The search of Memot uncovered many small enemy caches. Among the many items found were two 57mm Recoilless Rifles, five 20mm magazines loaded with ammunition, a Remington Springfield .30 caliber rifle, three British rifles, 25 anti-tank mines, 188 rifle grenades and 125 pounds of medical supplies.
|These Ho Chi Minh sandles were among the evidences of the enemy uncovered during the search of Memot.|
|Men of the 2nd Battalion, 60th Infantry, and the 4th Battalion (Mech), 23rd Infantry, use a mine detector in the search for enemy weapons during a cordon and search of Memot.|
|An APC of the 4th Battalion (Mech), 23rd Infantry, stands guard outside buildings in the city of Memot. While 4/23rd conducted a cordon and search of the village, civic action units entertained the people and gave them medical aid in the city square.|
Page 6 TROPIC LIGHTNING NEWS July 6, 1970
Troops Work Well Despite Confusions
By SP5 STEVE KROFT
Armored personnel carriers of the 2d Battalion (Mech), 22d Infantry, rumbled down the dirt road towards the village of Tasek like a welcome wagon from the twentieth century.
Handsome villagers lined the road waving and offering the traditional Buddhist greeting with elbows out and palms pressed together. It was to become the Cambodian translation for the peace sign.
Even the most callous GI had to be impressed with the moment. These two distinct cultures rubbing together for the first time gave a profound sense of history to the early stages of the Cambodian operation. Americans who had been avoiding booby traps and fighting an invisible enemy near nameless villages, seemingly unnoticed, were suddenly on the front pages of every newspaper in the world.
While the operation brought a fear of the unknown, only a few could deny that there was purpose in this mission. If nothing else, this pleased the grunt.
The operation began amid confusion in a clearing a few miles east of the Cambodian border. On the morning of May 6, Thien Ngon was little more than an airstrip with a few scattered tents. Three weeks later it would have refrigerators, tape decks and barbers in residence, but this day it was merely a hole in the woods.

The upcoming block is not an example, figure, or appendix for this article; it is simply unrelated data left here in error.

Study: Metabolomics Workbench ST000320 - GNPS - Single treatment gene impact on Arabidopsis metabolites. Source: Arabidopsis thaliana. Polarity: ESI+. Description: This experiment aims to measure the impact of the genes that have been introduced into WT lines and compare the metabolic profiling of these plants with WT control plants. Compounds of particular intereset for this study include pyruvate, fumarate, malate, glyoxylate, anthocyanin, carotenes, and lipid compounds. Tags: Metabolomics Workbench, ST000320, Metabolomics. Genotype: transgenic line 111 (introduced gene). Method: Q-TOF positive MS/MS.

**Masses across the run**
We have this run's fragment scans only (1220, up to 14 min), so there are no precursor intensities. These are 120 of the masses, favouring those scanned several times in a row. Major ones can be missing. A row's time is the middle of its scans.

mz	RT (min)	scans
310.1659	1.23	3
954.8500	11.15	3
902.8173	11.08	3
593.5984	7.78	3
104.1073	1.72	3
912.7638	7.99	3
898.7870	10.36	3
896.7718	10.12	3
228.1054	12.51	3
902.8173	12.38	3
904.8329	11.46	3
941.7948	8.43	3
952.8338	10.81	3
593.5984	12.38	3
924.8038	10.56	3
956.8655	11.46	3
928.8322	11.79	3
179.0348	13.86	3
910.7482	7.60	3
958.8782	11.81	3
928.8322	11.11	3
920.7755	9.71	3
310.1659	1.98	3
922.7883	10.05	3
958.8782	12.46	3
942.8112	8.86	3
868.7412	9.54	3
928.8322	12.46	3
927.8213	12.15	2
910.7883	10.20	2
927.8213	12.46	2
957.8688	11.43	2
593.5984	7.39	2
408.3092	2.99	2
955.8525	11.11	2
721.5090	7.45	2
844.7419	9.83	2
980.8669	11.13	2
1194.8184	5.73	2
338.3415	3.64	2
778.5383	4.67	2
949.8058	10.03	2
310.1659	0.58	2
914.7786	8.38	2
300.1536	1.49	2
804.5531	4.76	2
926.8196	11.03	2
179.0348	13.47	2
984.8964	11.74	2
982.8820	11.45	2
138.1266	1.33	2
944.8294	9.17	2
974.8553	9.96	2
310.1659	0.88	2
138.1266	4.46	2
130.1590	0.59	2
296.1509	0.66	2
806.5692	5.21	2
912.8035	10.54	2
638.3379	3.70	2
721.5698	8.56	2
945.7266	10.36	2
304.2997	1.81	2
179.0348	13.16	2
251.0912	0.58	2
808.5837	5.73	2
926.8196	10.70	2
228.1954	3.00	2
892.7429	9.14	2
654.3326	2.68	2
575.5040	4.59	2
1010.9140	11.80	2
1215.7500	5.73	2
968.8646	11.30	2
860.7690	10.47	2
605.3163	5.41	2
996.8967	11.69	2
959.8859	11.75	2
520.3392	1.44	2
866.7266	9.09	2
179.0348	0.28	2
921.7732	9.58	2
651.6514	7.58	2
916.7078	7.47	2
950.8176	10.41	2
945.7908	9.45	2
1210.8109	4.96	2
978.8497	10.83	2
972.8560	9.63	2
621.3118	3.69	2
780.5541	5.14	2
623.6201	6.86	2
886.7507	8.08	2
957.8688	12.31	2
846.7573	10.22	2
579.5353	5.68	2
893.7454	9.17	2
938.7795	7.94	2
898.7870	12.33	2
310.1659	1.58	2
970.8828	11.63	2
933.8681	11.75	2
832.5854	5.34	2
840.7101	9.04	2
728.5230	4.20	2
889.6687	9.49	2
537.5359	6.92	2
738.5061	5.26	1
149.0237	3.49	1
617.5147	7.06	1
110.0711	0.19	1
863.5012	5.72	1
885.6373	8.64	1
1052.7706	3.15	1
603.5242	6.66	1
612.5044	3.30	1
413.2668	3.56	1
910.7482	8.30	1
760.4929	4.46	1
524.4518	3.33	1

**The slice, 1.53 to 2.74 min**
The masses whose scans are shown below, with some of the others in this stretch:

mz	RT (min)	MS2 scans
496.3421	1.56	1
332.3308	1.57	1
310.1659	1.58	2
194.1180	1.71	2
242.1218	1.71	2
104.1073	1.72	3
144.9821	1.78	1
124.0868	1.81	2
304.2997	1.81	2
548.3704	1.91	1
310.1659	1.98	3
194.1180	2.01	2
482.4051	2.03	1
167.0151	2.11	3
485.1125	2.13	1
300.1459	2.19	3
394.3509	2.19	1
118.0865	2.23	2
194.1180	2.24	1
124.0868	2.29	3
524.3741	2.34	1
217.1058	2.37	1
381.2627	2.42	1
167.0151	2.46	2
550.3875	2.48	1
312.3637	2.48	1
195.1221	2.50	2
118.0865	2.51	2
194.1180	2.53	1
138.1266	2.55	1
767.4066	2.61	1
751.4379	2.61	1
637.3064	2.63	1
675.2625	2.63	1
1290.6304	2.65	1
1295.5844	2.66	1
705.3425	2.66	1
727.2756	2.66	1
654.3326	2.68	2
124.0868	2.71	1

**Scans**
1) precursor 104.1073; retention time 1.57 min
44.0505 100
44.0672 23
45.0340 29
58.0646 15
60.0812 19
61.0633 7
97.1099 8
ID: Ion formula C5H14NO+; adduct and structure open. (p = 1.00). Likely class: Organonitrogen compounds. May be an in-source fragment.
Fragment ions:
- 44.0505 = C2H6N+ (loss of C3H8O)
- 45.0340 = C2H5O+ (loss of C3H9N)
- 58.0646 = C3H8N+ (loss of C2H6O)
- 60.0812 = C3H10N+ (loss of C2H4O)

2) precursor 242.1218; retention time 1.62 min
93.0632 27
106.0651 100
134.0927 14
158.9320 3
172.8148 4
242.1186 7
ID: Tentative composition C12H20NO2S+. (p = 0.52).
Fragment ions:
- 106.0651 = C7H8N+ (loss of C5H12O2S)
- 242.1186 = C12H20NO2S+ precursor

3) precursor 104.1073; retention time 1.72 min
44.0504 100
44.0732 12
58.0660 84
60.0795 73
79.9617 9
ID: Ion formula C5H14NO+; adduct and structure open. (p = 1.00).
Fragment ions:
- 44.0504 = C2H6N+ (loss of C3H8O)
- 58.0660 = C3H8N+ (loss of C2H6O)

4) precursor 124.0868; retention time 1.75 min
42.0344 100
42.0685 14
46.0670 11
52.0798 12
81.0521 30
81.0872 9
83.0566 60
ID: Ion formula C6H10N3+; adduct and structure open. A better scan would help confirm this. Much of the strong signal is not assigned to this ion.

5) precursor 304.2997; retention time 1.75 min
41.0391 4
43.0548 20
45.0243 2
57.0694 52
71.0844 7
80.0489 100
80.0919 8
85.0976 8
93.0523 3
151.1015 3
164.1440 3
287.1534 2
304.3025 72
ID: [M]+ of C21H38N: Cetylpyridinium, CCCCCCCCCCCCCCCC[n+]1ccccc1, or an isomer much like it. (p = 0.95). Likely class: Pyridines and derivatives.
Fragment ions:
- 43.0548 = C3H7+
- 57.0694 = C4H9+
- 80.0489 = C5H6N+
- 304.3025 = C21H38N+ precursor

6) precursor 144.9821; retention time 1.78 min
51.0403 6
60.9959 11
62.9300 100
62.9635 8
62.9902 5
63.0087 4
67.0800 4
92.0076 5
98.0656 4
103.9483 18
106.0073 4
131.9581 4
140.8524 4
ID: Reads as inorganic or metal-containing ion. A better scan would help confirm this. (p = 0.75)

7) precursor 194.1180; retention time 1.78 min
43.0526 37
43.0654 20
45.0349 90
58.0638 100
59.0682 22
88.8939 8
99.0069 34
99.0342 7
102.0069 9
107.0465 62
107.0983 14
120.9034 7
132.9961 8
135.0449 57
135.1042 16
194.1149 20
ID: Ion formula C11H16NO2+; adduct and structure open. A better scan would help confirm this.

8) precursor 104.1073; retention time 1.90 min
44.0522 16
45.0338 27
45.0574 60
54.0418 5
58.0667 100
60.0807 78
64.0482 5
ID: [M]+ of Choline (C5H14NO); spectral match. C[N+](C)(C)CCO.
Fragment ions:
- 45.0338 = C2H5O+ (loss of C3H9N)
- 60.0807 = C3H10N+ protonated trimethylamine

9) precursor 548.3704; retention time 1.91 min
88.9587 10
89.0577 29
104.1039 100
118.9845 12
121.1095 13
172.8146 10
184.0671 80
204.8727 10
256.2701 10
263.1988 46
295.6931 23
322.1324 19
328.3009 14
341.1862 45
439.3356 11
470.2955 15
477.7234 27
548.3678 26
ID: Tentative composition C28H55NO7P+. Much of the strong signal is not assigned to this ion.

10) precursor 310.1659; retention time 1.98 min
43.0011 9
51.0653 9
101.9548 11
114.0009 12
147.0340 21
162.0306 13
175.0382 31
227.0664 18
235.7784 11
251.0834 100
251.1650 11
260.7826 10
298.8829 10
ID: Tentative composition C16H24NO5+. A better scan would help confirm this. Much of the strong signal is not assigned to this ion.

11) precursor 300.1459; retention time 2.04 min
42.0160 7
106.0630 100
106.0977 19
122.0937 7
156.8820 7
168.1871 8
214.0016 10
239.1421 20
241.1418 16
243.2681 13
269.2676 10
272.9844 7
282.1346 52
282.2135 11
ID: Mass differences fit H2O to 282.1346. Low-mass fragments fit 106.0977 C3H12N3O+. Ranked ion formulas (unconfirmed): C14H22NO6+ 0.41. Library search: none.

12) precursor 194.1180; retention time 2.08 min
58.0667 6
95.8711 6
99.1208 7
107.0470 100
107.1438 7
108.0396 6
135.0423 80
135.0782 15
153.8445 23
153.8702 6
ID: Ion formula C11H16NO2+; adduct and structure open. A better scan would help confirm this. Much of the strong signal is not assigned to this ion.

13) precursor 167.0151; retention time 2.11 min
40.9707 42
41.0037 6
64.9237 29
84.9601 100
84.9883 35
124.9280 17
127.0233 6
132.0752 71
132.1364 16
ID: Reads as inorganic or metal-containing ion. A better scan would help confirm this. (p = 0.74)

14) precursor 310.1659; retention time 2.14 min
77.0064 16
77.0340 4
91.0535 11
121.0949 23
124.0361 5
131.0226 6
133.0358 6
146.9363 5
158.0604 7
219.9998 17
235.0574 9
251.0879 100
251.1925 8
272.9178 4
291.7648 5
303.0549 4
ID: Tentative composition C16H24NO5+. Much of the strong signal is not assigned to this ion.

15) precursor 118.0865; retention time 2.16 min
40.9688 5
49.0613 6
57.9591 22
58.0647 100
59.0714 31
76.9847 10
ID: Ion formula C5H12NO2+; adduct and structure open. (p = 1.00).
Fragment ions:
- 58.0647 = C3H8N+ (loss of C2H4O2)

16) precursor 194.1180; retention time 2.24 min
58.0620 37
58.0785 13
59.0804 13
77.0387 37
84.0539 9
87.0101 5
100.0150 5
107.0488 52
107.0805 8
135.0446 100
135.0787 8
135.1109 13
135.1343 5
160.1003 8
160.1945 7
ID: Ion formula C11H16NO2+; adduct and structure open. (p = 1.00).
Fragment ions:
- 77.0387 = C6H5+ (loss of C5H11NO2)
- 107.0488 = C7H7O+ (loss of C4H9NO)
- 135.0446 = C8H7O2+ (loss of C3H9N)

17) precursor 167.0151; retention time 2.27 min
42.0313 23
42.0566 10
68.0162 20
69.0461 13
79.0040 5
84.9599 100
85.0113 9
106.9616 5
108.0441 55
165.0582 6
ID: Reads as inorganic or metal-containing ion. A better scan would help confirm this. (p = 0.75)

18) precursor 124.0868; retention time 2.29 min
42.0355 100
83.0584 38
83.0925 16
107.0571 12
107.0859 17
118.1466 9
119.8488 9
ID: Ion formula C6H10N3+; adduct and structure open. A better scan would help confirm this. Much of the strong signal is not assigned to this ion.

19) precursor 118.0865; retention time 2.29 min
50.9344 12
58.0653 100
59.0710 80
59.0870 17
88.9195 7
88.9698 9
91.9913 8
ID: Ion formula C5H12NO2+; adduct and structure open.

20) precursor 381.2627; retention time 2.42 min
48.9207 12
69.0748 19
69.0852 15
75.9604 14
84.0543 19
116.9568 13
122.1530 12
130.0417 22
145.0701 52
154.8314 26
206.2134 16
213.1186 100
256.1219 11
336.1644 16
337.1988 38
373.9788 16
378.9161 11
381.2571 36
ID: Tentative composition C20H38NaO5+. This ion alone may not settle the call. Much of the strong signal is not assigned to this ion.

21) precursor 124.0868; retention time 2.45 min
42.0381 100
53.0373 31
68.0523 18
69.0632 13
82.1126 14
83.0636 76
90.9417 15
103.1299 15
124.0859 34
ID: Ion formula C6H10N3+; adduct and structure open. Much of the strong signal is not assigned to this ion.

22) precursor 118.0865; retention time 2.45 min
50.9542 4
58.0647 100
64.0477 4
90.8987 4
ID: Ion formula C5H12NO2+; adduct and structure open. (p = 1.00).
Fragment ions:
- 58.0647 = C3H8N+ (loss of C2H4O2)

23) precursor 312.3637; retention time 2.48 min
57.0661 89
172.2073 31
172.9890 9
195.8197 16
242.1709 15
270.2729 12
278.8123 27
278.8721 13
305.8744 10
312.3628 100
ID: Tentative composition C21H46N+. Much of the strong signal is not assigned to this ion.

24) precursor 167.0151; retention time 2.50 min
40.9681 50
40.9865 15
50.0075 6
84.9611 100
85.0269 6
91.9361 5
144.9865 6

For most of the people there, this was their first trip into War Zone C. The imposing treeline was unnerving, but there was security in knowing that somewhere between Thien Ngon and the Rach Cai Bac River there was an entire infantry brigade.
People were running around trying to find their units. Yet, while confusion was disconcerting, it was only a by product of what the Army does best - moving lots of people and things quickly. Not many people knew where they were, but everyone knew what he was supposed to do.
Television crews from major networks were there to package the whole episode up for people back in Des Moines and Cleveland. But by the time the taxpayers saw it, the troops would be off somewhere to the West.
The villagers were terrified at first, and with good reason. The NVA had told the people that we would kill them or worse. Many GIs felt an almost desperate urgency to make the Cambodians understand that we would not harm them. Trying to reassure the people was not always easy, as one intelligence officer found out. He found himself saddled with the task of explaining the presence of his mechanized battalion across the road from the Cambodians' village. He ended up by trying to explain U.S. involvement in Southeast Asia through two Vietnamese interpreters, with uncertain results.